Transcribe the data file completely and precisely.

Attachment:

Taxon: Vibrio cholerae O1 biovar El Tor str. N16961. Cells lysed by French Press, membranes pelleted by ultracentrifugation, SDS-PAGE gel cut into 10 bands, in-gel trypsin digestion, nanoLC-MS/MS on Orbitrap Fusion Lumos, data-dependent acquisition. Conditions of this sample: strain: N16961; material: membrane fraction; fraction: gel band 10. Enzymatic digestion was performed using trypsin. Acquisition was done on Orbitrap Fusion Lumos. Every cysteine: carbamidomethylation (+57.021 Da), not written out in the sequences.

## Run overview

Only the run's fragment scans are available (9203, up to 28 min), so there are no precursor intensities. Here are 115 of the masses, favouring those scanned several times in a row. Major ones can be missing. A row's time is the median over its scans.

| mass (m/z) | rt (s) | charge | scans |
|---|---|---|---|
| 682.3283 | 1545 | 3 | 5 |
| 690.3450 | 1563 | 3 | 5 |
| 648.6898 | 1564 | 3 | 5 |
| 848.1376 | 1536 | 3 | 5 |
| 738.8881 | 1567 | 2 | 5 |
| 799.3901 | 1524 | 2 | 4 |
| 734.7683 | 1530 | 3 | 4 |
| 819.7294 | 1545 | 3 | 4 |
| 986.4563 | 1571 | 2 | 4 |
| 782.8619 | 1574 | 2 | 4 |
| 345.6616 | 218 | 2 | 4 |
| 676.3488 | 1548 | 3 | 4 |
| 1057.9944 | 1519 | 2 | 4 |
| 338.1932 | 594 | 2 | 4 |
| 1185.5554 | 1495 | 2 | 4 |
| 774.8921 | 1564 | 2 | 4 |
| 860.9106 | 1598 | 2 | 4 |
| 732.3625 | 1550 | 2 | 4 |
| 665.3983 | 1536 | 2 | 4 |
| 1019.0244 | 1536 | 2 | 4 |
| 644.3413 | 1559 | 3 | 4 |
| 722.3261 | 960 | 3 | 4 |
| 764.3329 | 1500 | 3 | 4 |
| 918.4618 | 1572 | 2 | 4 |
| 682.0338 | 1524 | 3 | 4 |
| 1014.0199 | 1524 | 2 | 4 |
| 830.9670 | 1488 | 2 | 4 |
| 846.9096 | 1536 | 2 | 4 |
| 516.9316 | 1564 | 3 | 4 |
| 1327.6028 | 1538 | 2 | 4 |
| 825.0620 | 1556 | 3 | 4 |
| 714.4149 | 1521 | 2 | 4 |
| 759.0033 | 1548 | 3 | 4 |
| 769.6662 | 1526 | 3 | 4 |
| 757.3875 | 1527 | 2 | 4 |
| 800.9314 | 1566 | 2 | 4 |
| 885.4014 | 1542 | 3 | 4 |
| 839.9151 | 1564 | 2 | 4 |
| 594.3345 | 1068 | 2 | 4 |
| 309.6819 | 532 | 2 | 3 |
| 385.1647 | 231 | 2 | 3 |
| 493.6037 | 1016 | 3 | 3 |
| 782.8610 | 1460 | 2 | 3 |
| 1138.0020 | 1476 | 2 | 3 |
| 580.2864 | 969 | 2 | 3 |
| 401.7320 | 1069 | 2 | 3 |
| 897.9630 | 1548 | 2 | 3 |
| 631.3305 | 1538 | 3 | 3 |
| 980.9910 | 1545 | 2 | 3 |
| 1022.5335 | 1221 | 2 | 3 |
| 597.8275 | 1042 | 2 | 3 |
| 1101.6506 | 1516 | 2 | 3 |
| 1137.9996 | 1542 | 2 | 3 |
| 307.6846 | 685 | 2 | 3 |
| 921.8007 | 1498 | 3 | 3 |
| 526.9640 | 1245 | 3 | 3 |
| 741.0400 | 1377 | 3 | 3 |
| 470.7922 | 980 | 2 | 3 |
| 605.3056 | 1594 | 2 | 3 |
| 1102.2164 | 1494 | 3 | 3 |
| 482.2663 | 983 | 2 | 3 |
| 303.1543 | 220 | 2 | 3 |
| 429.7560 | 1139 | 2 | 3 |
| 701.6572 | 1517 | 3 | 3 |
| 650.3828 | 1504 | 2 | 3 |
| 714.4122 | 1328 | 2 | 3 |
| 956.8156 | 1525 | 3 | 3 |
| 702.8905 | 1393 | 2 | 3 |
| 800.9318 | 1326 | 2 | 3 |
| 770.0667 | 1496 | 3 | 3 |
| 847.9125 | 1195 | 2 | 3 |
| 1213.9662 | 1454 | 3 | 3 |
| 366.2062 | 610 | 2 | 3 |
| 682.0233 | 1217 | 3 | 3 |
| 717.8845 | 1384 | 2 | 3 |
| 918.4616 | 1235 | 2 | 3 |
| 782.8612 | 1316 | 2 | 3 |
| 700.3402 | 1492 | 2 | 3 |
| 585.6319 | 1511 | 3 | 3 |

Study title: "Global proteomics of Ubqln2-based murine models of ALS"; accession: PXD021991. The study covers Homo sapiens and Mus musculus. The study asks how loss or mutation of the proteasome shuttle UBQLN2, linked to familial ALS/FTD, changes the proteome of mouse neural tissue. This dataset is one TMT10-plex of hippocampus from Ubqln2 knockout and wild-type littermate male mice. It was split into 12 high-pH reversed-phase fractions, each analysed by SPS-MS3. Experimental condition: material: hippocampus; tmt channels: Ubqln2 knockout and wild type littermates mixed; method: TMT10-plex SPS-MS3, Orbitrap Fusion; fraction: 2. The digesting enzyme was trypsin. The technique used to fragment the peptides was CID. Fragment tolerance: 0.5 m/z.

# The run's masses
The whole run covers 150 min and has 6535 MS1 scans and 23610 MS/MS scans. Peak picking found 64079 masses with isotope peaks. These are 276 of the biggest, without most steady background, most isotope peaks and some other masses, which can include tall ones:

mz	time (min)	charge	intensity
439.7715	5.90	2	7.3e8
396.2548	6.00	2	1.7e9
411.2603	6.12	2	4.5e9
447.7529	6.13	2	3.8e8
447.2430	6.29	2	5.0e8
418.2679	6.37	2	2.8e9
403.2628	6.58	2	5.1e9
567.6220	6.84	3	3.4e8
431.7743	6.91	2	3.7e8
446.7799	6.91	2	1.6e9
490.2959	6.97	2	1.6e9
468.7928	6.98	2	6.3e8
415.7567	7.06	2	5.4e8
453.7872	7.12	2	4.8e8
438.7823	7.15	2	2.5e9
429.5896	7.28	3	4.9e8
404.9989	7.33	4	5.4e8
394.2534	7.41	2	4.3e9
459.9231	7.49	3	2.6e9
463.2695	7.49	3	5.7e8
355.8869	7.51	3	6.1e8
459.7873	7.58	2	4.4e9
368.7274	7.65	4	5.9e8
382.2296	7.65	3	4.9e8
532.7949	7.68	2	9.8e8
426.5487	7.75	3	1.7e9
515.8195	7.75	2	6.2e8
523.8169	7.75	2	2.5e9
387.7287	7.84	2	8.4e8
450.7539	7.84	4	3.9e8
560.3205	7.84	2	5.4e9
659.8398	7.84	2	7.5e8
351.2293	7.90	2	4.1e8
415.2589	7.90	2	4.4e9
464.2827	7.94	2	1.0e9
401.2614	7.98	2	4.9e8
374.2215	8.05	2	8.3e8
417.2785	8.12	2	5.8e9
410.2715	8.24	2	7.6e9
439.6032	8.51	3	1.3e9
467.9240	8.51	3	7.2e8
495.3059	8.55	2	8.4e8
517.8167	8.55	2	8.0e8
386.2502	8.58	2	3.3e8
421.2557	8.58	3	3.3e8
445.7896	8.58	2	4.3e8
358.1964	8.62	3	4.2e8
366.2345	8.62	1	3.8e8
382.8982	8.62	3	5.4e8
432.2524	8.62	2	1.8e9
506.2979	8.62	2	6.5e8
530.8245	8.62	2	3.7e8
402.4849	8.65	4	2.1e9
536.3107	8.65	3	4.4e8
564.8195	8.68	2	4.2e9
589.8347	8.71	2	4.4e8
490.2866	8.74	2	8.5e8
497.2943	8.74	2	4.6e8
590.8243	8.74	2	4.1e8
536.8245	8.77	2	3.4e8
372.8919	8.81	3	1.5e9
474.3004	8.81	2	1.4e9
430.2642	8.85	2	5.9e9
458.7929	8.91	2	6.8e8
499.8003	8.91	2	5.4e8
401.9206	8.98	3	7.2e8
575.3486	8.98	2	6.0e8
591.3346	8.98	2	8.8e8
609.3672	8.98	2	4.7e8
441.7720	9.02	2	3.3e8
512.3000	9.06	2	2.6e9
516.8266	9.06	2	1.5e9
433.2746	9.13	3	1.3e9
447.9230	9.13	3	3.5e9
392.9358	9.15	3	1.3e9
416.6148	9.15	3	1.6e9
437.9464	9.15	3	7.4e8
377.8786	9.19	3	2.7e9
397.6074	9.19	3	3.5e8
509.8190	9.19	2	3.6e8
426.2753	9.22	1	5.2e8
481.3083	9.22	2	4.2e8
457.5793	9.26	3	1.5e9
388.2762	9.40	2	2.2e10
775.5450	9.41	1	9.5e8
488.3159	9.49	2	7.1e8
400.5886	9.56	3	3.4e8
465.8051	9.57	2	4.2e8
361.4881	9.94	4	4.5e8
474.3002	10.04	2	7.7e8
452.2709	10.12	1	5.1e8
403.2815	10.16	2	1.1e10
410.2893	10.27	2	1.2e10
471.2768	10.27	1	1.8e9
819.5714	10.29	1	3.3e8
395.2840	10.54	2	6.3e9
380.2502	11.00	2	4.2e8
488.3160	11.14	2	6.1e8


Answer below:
Taxon: Vibrio cholerae O1 biovar El Tor str. N16961. Cells lysed by French Press, membranes pelleted by ultracentrifugation, SDS-PAGE gel cut into 10 bands, in-gel trypsin digestion, nanoLC-MS/MS on Orbitrap Fusion Lumos, data-dependent acquisition. Conditions of this sample: strain: N16961; material: membrane fraction; fraction: gel band 10. Enzymatic digestion was performed using trypsin. Acquisition was done on Orbitrap Fusion Lumos. Every cysteine: carbamidomethylation (+57.021 Da), not written out in the sequences.

## Run overview

Only the run's fragment scans are available (9203, up to 28 min), so there are no precursor intensities. Here are 115 of the masses, favouring those scanned several times in a row. Major ones can be missing. A row's time is the median over its scans.

| mass (m/z) | rt (s) | charge | scans |
|---|---|---|---|
| 682.3283 | 1545 | 3 | 5 |
| 690.3450 | 1563 | 3 | 5 |
| 648.6898 | 1564 | 3 | 5 |
| 848.1376 | 1536 | 3 | 5 |
| 738.8881 | 1567 | 2 | 5 |
| 799.3901 | 1524 | 2 | 4 |
| 734.7683 | 1530 | 3 | 4 |
| 819.7294 | 1545 | 3 | 4 |
| 986.4563 | 1571 | 2 | 4 |
| 782.8619 | 1574 | 2 | 4 |
| 345.6616 | 218 | 2 | 4 |
| 676.3488 | 1548 | 3 | 4 |
| 1057.9944 | 1519 | 2 | 4 |
| 338.1932 | 594 | 2 | 4 |
| 1185.5554 | 1495 | 2 | 4 |
| 774.8921 | 1564 | 2 | 4 |
| 860.9106 | 1598 | 2 | 4 |
| 732.3625 | 1550 | 2 | 4 |
| 665.3983 | 1536 | 2 | 4 |
| 1019.0244 | 1536 | 2 | 4 |
| 644.3413 | 1559 | 3 | 4 |
| 722.3261 | 960 | 3 | 4 |
| 764.3329 | 1500 | 3 | 4 |
| 918.4618 | 1572 | 2 | 4 |
| 682.0338 | 1524 | 3 | 4 |
| 1014.0199 | 1524 | 2 | 4 |
| 830.9670 | 1488 | 2 | 4 |
| 846.9096 | 1536 | 2 | 4 |
| 516.9316 | 1564 | 3 | 4 |
| 1327.6028 | 1538 | 2 | 4 |
| 825.0620 | 1556 | 3 | 4 |
| 714.4149 | 1521 | 2 | 4 |
| 759.0033 | 1548 | 3 | 4 |
| 769.6662 | 1526 | 3 | 4 |
| 757.3875 | 1527 | 2 | 4 |
| 800.9314 | 1566 | 2 | 4 |
| 885.4014 | 1542 | 3 | 4 |
| 839.9151 | 1564 | 2 | 4 |
| 594.3345 | 1068 | 2 | 4 |
| 309.6819 | 532 | 2 | 3 |
| 385.1647 | 231 | 2 | 3 |
| 493.6037 | 1016 | 3 | 3 |
| 782.8610 | 1460 | 2 | 3 |
| 1138.0020 | 1476 | 2 | 3 |
| 580.2864 | 969 | 2 | 3 |
| 401.7320 | 1069 | 2 | 3 |
| 897.9630 | 1548 | 2 | 3 |
| 631.3305 | 1538 | 3 | 3 |
| 980.9910 | 1545 | 2 | 3 |
| 1022.5335 | 1221 | 2 | 3 |
| 597.8275 | 1042 | 2 | 3 |
| 1101.6506 | 1516 | 2 | 3 |
| 1137.9996 | 1542 | 2 | 3 |
| 307.6846 | 685 | 2 | 3 |
| 921.8007 | 1498 | 3 | 3 |
| 526.9640 | 1245 | 3 | 3 |
| 741.0400 | 1377 | 3 | 3 |
| 470.7922 | 980 | 2 | 3 |
| 605.3056 | 1594 | 2 | 3 |
| 1102.2164 | 1494 | 3 | 3 |
| 482.2663 | 983 | 2 | 3 |
| 303.1543 | 220 | 2 | 3 |
| 429.7560 | 1139 | 2 | 3 |
| 701.6572 | 1517 | 3 | 3 |
| 650.3828 | 1504 | 2 | 3 |
| 714.4122 | 1328 | 2 | 3 |
| 956.8156 | 1525 | 3 | 3 |
| 702.8905 | 1393 | 2 | 3 |
| 800.9318 | 1326 | 2 | 3 |
| 770.0667 | 1496 | 3 | 3 |
| 847.9125 | 1195 | 2 | 3 |
| 1213.9662 | 1454 | 3 | 3 |
| 366.2062 | 610 | 2 | 3 |
| 682.0233 | 1217 | 3 | 3 |
| 717.8845 | 1384 | 2 | 3 |
| 918.4616 | 1235 | 2 | 3 |
| 782.8612 | 1316 | 2 | 3 |
| 700.3402 | 1492 | 2 | 3 |
| 585.6319 | 1511 | 3 | 3 |

Study title: "Global proteomics of Ubqln2-based murine models of ALS"; accession: PXD021991. The study covers Homo sapiens and Mus musculus. The study asks how loss or mutation of the proteasome shuttle UBQLN2, linked to familial ALS/FTD, changes the proteome of mouse neural tissue. This dataset is one TMT10-plex of hippocampus from Ubqln2 knockout and wild-type littermate male mice. It was split into 12 high-pH reversed-phase fractions, each analysed by SPS-MS3. Experimental condition: material: hippocampus; tmt channels: Ubqln2 knockout and wild type littermates mixed; method: TMT10-plex SPS-MS3, Orbitrap Fusion; fraction: 2. The digesting enzyme was trypsin. The technique used to fragment the peptides was CID. Fragment tolerance: 0.5 m/z.

# The run's masses
The whole run covers 150 min and has 6535 MS1 scans and 23610 MS/MS scans. Peak picking found 64079 masses with isotope peaks. These are 276 of the biggest, without most steady background, most isotope peaks and some other masses, which can include tall ones:

mz	time (min)	charge	intensity
439.7715	5.90	2	7.3e8
396.2548	6.00	2	1.7e9
411.2603	6.12	2	4.5e9
447.7529	6.13	2	3.8e8
447.2430	6.29	2	5.0e8
418.2679	6.37	2	2.8e9
403.2628	6.58	2	5.1e9
567.6220	6.84	3	3.4e8
431.7743	6.91	2	3.7e8
446.7799	6.91	2	1.6e9
490.2959	6.97	2	1.6e9
468.7928	6.98	2	6.3e8
415.7567	7.06	2	5.4e8
453.7872	7.12	2	4.8e8
438.7823	7.15	2	2.5e9
429.5896	7.28	3	4.9e8
404.9989	7.33	4	5.4e8
394.2534	7.41	2	4.3e9
459.9231	7.49	3	2.6e9
463.2695	7.49	3	5.7e8
355.8869	7.51	3	6.1e8
459.7873	7.58	2	4.4e9
368.7274	7.65	4	5.9e8
382.2296	7.65	3	4.9e8
532.7949	7.68	2	9.8e8
426.5487	7.75	3	1.7e9
515.8195	7.75	2	6.2e8
523.8169	7.75	2	2.5e9
387.7287	7.84	2	8.4e8
450.7539	7.84	4	3.9e8
560.3205	7.84	2	5.4e9
659.8398	7.84	2	7.5e8
351.2293	7.90	2	4.1e8
415.2589	7.90	2	4.4e9
464.2827	7.94	2	1.0e9
401.2614	7.98	2	4.9e8
374.2215	8.05	2	8.3e8
417.2785	8.12	2	5.8e9
410.2715	8.24	2	7.6e9
439.6032	8.51	3	1.3e9
467.9240	8.51	3	7.2e8
495.3059	8.55	2	8.4e8
517.8167	8.55	2	8.0e8
386.2502	8.58	2	3.3e8
421.2557	8.58	3	3.3e8
445.7896	8.58	2	4.3e8
358.1964	8.62	3	4.2e8
366.2345	8.62	1	3.8e8
382.8982	8.62	3	5.4e8
432.2524	8.62	2	1.8e9
506.2979	8.62	2	6.5e8
530.8245	8.62	2	3.7e8
402.4849	8.65	4	2.1e9
536.3107	8.65	3	4.4e8
564.8195	8.68	2	4.2e9
589.8347	8.71	2	4.4e8
490.2866	8.74	2	8.5e8
497.2943	8.74	2	4.6e8
590.8243	8.74	2	4.1e8
536.8245	8.77	2	3.4e8
372.8919	8.81	3	1.5e9
474.3004	8.81	2	1.4e9
430.2642	8.85	2	5.9e9
458.7929	8.91	2	6.8e8
499.8003	8.91	2	5.4e8
401.9206	8.98	3	7.2e8
575.3486	8.98	2	6.0e8
591.3346	8.98	2	8.8e8
609.3672	8.98	2	4.7e8
441.7720	9.02	2	3.3e8
512.3000	9.06	2	2.6e9
516.8266	9.06	2	1.5e9
433.2746	9.13	3	1.3e9
447.9230	9.13	3	3.5e9
392.9358	9.15	3	1.3e9
416.6148	9.15	3	1.6e9
437.9464	9.15	3	7.4e8
377.8786	9.19	3	2.7e9
397.6074	9.19	3	3.5e8
509.8190	9.19	2	3.6e8
426.2753	9.22	1	5.2e8
481.3083	9.22	2	4.2e8
457.5793	9.26	3	1.5e9
388.2762	9.40	2	2.2e10
775.5450	9.41	1	9.5e8
488.3159	9.49	2	7.1e8
400.5886	9.56	3	3.4e8
465.8051	9.57	2	4.2e8
361.4881	9.94	4	4.5e8
474.3002	10.04	2	7.7e8
452.2709	10.12	1	5.1e8
403.2815	10.16	2	1.1e10
410.2893	10.27	2	1.2e10
471.2768	10.27	1	1.8e9
819.5714	10.29	1	3.3e8
395.2840	10.54	2	6.3e9
380.2502	11.00	2	4.2e8
488.3160	11.14	2	6.1e8